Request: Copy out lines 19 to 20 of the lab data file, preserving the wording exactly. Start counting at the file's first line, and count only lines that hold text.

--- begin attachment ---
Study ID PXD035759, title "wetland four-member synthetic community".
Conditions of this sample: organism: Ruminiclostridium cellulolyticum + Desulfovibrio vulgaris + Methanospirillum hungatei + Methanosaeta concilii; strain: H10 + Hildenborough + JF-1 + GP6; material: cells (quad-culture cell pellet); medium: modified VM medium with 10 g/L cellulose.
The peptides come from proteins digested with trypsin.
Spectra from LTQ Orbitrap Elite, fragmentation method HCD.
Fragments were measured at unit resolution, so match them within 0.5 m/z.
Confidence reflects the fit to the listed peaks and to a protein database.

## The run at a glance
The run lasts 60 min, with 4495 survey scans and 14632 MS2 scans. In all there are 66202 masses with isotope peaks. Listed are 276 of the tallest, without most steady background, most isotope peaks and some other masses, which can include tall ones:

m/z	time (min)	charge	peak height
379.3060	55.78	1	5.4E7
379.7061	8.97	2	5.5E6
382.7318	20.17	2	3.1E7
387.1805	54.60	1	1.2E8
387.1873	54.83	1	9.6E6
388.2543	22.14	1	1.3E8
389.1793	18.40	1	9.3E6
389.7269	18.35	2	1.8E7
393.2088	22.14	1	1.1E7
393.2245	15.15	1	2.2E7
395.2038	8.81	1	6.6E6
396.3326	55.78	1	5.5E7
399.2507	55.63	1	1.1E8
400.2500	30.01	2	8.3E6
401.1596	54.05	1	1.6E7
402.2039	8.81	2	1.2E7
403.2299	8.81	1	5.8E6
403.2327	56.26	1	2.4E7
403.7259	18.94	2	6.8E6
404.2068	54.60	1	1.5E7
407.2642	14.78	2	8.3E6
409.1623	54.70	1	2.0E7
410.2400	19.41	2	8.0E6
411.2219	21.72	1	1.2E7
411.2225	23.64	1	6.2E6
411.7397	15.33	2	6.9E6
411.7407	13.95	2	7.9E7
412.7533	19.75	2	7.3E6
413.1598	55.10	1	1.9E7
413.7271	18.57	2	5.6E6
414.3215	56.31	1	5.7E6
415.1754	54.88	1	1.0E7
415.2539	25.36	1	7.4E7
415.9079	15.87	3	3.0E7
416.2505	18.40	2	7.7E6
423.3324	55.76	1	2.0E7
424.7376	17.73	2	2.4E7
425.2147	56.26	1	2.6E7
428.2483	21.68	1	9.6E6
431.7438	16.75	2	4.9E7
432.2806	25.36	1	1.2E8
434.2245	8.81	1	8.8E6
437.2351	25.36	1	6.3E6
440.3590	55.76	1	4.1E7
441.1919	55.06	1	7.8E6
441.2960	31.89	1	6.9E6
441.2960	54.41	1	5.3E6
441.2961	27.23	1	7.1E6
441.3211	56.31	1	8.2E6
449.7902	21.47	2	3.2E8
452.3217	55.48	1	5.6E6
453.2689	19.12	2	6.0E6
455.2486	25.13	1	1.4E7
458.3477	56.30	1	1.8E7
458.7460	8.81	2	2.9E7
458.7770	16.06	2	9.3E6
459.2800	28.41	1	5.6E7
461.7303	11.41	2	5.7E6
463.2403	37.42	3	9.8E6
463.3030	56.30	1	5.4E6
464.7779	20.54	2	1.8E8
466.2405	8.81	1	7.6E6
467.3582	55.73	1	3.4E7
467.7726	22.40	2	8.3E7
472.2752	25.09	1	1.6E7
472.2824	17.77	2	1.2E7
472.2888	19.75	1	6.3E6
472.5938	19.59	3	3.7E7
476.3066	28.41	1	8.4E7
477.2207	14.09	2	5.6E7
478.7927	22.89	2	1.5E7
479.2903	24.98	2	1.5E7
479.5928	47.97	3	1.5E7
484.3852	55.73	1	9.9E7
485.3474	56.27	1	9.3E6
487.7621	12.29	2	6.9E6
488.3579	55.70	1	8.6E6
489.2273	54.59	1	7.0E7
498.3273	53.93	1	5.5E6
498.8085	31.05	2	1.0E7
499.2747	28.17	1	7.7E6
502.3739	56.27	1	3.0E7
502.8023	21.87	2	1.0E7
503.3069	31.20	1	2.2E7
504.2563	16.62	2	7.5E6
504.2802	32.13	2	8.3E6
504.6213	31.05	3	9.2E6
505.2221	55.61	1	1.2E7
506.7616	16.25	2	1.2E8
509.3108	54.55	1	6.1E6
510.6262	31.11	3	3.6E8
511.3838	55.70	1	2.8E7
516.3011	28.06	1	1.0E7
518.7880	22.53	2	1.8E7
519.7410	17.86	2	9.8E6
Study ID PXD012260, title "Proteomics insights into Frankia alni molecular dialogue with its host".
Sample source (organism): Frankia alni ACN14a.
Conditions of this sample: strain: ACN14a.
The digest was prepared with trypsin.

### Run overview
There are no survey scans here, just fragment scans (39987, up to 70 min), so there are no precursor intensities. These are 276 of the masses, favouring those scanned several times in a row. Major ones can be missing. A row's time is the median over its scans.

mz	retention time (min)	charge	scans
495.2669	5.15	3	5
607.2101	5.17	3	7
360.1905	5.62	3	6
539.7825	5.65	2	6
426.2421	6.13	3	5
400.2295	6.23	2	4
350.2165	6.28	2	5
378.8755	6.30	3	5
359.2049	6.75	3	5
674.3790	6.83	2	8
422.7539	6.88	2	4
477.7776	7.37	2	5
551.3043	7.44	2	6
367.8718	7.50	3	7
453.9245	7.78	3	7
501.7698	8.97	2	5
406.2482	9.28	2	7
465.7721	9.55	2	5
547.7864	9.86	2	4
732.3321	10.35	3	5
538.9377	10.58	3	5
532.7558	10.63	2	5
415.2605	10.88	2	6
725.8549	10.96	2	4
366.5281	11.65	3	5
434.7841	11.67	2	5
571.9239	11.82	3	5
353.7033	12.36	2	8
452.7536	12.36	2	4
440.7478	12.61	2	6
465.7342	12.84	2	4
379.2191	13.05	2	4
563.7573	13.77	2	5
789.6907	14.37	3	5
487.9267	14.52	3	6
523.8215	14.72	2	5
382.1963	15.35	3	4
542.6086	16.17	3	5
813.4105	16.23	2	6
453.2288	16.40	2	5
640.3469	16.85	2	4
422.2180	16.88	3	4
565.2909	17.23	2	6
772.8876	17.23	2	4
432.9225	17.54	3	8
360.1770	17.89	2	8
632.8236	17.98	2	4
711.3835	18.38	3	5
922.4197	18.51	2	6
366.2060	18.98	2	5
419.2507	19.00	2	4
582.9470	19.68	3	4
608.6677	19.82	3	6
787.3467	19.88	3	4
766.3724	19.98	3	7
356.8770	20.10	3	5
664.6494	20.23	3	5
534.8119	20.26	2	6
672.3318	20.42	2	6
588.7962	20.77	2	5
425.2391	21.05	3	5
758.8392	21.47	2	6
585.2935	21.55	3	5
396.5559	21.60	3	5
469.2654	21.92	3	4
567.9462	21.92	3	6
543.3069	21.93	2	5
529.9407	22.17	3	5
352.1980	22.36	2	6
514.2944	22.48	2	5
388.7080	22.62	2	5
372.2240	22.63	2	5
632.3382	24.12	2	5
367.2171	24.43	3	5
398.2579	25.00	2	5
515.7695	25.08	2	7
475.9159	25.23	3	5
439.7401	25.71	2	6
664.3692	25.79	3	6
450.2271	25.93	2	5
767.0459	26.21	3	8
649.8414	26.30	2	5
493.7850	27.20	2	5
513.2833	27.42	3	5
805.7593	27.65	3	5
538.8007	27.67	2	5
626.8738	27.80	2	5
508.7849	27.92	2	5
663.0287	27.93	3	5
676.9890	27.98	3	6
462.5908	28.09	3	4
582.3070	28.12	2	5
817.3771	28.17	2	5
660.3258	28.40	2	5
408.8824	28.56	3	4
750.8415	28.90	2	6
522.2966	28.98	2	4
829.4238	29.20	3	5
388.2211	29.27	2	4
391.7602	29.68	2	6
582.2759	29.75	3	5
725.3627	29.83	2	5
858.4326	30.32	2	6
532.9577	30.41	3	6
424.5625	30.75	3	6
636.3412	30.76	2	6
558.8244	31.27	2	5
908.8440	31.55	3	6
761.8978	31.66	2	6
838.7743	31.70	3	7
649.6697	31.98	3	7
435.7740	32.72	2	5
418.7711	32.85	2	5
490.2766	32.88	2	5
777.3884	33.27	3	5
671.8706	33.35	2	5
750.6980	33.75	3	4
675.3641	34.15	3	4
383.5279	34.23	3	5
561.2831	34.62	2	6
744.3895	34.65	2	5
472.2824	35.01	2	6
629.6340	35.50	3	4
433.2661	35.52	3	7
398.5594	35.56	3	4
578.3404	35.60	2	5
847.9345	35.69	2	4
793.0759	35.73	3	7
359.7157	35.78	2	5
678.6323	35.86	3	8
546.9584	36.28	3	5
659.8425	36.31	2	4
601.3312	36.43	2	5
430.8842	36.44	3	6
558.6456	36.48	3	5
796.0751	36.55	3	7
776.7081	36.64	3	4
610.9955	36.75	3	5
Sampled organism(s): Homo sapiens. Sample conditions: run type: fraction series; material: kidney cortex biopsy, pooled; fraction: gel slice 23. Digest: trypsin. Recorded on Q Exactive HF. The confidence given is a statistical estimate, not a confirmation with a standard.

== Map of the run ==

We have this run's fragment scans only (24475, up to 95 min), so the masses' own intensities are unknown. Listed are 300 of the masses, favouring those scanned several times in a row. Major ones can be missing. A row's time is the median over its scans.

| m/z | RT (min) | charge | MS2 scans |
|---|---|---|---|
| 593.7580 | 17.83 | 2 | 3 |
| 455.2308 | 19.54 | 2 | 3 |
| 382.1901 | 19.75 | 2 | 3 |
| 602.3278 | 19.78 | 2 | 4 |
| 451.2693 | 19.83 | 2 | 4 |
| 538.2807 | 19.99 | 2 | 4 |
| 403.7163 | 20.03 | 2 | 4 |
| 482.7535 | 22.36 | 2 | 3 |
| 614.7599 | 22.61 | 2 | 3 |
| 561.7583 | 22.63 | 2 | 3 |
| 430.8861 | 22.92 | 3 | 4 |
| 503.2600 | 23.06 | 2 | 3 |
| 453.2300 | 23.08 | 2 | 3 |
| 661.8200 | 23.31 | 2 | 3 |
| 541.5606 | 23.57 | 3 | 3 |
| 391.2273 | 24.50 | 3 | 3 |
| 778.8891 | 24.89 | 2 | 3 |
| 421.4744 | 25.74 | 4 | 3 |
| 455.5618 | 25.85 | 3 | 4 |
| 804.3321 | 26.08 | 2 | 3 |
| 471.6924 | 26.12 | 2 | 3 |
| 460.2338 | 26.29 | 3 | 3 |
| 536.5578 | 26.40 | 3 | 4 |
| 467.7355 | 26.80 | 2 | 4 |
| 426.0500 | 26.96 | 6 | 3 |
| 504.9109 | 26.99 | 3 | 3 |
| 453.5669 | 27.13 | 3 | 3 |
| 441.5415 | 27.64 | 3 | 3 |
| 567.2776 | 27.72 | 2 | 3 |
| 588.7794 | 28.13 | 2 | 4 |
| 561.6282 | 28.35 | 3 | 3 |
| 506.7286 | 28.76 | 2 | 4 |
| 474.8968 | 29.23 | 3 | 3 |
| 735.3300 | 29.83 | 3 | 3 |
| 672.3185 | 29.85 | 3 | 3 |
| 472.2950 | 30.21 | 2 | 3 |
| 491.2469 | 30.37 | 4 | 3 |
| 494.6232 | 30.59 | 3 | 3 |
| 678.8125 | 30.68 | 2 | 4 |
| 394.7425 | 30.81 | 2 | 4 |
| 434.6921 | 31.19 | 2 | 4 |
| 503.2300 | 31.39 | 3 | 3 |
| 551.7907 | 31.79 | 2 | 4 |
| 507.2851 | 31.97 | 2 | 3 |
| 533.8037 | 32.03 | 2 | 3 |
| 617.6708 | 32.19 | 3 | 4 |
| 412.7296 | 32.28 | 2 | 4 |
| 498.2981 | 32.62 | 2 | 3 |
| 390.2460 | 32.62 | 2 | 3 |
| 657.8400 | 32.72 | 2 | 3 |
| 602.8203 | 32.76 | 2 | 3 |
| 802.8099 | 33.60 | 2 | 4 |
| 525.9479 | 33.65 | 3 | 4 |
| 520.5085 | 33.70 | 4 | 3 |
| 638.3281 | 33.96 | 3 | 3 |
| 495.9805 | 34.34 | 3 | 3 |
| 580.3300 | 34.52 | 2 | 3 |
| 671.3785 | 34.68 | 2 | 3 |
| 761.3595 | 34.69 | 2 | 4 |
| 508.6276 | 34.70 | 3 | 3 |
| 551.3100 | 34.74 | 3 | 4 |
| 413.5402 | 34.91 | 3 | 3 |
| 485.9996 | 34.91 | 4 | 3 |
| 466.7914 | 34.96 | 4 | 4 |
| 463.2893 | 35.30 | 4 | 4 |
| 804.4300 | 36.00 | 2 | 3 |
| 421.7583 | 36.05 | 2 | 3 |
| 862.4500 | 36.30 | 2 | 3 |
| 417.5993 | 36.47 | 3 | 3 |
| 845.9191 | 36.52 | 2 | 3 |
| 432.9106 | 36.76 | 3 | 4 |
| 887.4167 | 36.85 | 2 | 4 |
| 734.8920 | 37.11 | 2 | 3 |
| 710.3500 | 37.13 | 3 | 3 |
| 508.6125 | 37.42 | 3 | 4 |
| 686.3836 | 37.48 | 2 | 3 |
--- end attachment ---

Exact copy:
393.2245	15.15	1	2.2E7
395.2038	8.81	1	6.6E6